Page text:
The parliamentary Opposition believes that in continuing the baseless accusations which are being thrown against the People’s Progressive Party (PPP), the Government is wasting a valuable opportunity for dialogue and exhibition of mature leadership.
This is according to Opposition Leader and General Secretary of the PPP Dr Bharrat Jagdeo, who was at the time addressing a press conference on Monday, where he criticised the Government’s back-pedalling on accepting the vote.
Both President David Granger and Prime Minister Moses Nagamootoo had previously promised to abide by the constitutional provisions a no-confidence vote mandates.
Jagdeo laid collective blame for the confusion over the no-confidence resolution at the feet of the President, noting that notwithstanding his illness he was still Head of State and bore ultimate responsibility.
“After the lofty words of the Prime Minister and the President and the commitment to engage on a way forward, we’ve seen the Government retreat into its usual tools, which is wild accusations and confrontation. These are tools that they know very well how to use.
“And, of course, fake news and propaganda to mobilise people, particularly in the APNU [A Partnership For National Unity] base, into believing that they were robbed; having failed to mobilise people to come out in defence of the Government in front the National Assembly.”
The Opposition Leader expressed his belief that Granger, who travelled to Cuba for medical treatment soon after the no-confidence vote, could not be unaware of his Government’s subsequent attempts to overturn the ruling.
“I think that the President has to bear responsibility for this. We have already expressed our concern for his illness. And he has already received our best wishes. But he is still the Head of State.”
“(President Granger) issued a statement before he left, talking about moving forward, respecting the Constitution and a commitment to engagement. His minions, and I believe with his approval, have now gone in a totally different direction. So, the President has to bear responsibility for this.”
Far from backing down, Jagdeo also committed to ramping up his defence of the sanctity of the no-confidence vote taken on December 21 against efforts to overturn it.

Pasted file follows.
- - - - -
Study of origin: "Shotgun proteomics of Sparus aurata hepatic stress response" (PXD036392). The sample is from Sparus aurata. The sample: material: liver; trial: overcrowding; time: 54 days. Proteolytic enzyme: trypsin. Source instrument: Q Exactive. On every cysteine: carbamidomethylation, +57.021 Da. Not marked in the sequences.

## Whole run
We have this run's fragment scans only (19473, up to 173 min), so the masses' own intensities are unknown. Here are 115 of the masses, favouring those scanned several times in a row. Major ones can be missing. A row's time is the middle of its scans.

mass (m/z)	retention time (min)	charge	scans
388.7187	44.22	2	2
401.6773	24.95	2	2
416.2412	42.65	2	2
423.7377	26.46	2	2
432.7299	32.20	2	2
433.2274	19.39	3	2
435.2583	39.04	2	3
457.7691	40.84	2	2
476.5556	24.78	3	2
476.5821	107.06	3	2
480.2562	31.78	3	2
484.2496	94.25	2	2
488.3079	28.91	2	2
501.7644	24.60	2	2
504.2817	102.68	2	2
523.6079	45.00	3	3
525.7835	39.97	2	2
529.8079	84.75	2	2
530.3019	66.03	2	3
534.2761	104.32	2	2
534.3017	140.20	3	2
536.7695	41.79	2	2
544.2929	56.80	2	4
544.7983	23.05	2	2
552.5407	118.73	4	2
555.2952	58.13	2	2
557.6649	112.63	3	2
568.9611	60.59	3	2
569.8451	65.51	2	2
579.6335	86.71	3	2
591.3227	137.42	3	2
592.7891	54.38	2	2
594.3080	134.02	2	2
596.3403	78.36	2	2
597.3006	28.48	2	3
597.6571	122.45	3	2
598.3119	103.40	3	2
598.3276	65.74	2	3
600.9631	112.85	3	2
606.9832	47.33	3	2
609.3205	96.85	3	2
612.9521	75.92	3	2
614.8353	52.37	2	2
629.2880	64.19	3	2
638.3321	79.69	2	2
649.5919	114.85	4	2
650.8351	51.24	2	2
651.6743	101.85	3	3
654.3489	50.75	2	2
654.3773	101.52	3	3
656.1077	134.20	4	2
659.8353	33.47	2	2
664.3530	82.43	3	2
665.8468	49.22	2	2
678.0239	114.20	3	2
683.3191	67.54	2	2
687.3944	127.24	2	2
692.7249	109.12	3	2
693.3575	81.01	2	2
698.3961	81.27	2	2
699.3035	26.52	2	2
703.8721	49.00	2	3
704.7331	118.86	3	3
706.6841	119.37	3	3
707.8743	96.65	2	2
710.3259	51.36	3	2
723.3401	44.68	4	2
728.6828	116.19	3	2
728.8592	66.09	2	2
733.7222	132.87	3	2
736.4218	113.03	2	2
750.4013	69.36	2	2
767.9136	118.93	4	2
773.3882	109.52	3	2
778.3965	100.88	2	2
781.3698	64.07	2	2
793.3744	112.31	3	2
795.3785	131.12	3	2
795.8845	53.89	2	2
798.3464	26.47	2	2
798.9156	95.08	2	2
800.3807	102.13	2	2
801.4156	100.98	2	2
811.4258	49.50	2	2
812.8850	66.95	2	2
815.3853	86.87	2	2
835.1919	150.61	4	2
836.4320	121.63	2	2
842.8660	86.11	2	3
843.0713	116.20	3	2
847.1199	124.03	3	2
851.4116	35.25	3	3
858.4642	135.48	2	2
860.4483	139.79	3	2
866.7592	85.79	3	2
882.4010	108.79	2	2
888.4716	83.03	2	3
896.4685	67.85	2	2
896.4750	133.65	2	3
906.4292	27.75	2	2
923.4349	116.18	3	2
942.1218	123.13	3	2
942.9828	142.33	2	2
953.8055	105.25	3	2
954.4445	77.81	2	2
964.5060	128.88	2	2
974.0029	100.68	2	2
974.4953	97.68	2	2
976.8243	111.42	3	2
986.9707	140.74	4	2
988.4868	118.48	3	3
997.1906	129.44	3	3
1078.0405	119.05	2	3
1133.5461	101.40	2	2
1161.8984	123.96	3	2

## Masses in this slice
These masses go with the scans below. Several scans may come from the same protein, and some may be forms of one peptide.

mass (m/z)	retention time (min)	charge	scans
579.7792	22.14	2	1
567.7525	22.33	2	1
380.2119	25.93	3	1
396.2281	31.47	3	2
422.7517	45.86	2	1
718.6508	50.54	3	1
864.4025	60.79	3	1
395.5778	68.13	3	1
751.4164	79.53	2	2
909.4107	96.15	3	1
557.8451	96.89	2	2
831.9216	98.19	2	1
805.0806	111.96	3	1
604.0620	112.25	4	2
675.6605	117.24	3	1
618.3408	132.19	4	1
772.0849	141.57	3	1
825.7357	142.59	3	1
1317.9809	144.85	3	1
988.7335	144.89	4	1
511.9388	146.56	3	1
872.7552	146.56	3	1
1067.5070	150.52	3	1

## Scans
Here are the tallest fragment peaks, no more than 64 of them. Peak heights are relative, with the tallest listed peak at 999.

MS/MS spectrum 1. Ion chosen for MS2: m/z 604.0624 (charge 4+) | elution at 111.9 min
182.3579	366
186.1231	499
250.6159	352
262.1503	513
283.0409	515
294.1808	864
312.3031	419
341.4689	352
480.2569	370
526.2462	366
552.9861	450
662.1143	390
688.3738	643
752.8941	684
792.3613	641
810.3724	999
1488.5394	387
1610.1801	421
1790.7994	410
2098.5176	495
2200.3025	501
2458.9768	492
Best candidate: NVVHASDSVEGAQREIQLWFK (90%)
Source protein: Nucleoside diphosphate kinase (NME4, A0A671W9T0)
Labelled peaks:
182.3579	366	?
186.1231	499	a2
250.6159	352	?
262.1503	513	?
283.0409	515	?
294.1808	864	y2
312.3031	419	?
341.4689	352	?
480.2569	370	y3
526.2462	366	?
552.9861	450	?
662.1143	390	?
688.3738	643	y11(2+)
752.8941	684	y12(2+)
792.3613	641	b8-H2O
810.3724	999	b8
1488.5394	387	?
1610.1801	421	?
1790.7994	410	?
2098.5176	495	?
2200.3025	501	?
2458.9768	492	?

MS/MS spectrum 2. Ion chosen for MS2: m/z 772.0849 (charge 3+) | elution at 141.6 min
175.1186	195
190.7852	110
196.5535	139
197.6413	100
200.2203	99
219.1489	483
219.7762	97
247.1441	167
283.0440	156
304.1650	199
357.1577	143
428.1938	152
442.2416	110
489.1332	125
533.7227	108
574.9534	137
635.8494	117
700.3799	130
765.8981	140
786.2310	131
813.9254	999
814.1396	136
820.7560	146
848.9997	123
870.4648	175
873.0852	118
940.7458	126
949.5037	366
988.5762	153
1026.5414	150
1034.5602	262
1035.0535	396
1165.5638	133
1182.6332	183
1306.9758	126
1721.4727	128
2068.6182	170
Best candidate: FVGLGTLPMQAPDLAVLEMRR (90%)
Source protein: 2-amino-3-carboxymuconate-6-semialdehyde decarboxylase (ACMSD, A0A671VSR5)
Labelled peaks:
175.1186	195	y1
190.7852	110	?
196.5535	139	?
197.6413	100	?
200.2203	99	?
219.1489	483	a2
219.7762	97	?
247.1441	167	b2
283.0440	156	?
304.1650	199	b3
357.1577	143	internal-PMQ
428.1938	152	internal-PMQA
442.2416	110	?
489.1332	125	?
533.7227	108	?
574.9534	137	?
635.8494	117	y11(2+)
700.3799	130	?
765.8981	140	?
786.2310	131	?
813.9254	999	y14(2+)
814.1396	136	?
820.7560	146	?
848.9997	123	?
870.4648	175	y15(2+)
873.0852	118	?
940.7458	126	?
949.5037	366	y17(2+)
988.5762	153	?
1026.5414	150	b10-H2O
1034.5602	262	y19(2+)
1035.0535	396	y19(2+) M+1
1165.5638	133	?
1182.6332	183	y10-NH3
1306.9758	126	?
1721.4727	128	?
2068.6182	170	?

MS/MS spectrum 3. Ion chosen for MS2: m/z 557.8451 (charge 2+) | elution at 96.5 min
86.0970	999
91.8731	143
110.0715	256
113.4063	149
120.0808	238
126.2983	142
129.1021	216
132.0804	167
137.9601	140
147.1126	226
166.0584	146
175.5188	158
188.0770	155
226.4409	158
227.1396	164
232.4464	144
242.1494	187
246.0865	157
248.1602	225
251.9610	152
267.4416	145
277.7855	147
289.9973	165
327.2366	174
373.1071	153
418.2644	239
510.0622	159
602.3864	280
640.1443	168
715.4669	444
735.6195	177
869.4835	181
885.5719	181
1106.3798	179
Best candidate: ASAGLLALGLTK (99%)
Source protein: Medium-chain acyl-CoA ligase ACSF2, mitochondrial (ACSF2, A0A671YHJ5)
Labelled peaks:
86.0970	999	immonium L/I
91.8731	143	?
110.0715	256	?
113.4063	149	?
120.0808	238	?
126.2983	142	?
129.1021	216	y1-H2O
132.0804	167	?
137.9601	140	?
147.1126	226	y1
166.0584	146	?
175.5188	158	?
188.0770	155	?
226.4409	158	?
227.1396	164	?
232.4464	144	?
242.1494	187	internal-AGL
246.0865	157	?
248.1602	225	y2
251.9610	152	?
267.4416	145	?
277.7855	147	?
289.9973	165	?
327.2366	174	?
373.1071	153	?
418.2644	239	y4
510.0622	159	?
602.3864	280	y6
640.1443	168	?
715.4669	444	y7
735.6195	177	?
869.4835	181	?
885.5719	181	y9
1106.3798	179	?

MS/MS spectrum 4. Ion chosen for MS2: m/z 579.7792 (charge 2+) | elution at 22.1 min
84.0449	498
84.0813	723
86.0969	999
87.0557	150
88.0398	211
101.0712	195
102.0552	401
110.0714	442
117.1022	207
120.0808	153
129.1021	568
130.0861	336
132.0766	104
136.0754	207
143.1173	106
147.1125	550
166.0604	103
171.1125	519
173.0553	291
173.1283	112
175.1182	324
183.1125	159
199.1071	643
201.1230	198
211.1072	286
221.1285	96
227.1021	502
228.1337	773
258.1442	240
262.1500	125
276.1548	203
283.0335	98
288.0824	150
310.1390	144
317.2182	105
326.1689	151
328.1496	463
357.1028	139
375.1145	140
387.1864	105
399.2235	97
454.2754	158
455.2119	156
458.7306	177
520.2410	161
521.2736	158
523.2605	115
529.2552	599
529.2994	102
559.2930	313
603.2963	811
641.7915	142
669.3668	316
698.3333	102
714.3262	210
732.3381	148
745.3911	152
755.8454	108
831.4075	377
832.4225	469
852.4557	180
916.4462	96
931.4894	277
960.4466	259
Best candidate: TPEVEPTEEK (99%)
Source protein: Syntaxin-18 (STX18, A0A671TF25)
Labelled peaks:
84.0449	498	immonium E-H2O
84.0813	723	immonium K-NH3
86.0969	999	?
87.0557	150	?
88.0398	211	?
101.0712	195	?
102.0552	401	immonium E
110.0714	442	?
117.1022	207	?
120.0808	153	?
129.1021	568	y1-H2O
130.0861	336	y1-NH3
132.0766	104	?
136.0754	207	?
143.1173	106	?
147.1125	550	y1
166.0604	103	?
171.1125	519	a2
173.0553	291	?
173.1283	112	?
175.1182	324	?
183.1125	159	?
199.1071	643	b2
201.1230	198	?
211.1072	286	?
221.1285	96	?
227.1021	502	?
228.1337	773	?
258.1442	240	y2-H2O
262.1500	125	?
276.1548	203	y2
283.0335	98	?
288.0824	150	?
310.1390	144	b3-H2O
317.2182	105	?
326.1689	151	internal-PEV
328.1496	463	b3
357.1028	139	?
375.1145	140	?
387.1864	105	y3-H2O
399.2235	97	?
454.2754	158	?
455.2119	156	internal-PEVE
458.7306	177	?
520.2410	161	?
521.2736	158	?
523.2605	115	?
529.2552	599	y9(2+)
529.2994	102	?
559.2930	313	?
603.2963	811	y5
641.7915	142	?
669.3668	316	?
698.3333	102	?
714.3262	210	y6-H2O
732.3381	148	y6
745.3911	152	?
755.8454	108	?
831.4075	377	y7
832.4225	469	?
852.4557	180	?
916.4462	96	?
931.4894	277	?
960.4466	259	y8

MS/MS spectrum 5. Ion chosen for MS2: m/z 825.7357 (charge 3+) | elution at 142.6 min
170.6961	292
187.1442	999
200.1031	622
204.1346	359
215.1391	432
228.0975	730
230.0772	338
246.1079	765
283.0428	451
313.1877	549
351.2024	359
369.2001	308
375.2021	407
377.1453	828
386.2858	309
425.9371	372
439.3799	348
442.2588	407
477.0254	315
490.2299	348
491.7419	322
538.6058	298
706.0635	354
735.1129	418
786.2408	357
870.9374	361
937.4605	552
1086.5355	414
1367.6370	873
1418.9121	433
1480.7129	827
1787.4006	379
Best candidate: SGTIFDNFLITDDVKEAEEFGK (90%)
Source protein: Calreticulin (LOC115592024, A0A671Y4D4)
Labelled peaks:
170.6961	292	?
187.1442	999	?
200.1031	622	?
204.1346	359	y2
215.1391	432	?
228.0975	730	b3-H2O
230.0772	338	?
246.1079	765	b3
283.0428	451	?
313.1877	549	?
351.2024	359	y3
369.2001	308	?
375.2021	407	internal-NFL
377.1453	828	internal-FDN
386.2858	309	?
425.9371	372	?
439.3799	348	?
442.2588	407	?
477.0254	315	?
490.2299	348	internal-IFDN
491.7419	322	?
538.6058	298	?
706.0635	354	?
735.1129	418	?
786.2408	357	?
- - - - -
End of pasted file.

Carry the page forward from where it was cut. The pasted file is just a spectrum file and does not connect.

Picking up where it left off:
He spoke directly to supporters, who he said reached out to the Party and backed its initial extension of the olive branch to the Government.
“I want them to know that the PPP did its bit and they can now see how APNU has responded, with its usual old-style politics. So, we have no alternative but to also ramp up our efforts in this regard. We have been taking a different position. I’ve said to all our MPs and party leadership, let’s await the return of the President before we … even respond to the hostility they have been peddling. But now that has to change.
“This is a tiny desperate corrupt cabal of Ministers, advisors and friends, who have now realised the consequences of the no-confidence motion. And they have seen the writing on the wall, because they have been neglecting the people, even APNU supporters. That is why we see the desperation now and all these arguments that defy logic, about 34 (votes). These are not logical arguments,” Jagdeo said.
On December 21, the no-confidence motion brought by the parliamentary Opposition – the People’s Progressive Party/Civic (PPP/C) – against the Government succeeded when Charrandas Persaud, a former AFC Member of Parliament, broke ranks and made a conscience vote in favour of the motion.
But in a move to reverse this, Government has since approached Speaker of the National Assembly, Dr Barton Scotland to ask him to invalidate the no-confidence vote, which brought them down on December 21.
According to a legal opinion which had Attorney General Basil Williams’ name attached to it, Government wants the Speaker to use his powers to reverse the vote, arguing, among other things, that 34 out of 65 constitutes a majority in Guyana’s National Assembly.
This is the same opinion expressed by Attorney Nigel Hughes, the husband of Government Minister Cathy Hughes.
The opinion claimed that 50 per cent of the 65 votes in the National Assembly constitutes 32.5, which has to then be rounded up to 33, with an extra vote added to it, making it 34.
According to the opinion provided by the Government, passing a no-confidence motion is different from passing legislation.
The opinion goes on to claim that since former AFC parliamentarian Charrandas Persaud is a Canadian citizen and had allegedly travelled on his Canadian passport, he forfeited his vote.
Government admits that Persaud’s private travelling records were accessed from Guyana’s Immigration Department and states that a copy will be provided to the Speaker.
Government also intends to challenge “Whether the Speaker can reverse the ruling that the no-confidence motion was carried? What is the effect of the sub judice rule should the Speaker’s ruling be legally challenged in the Courts” and “Whether the Speaker’s ruling on the vote can be quashed by the Courts?”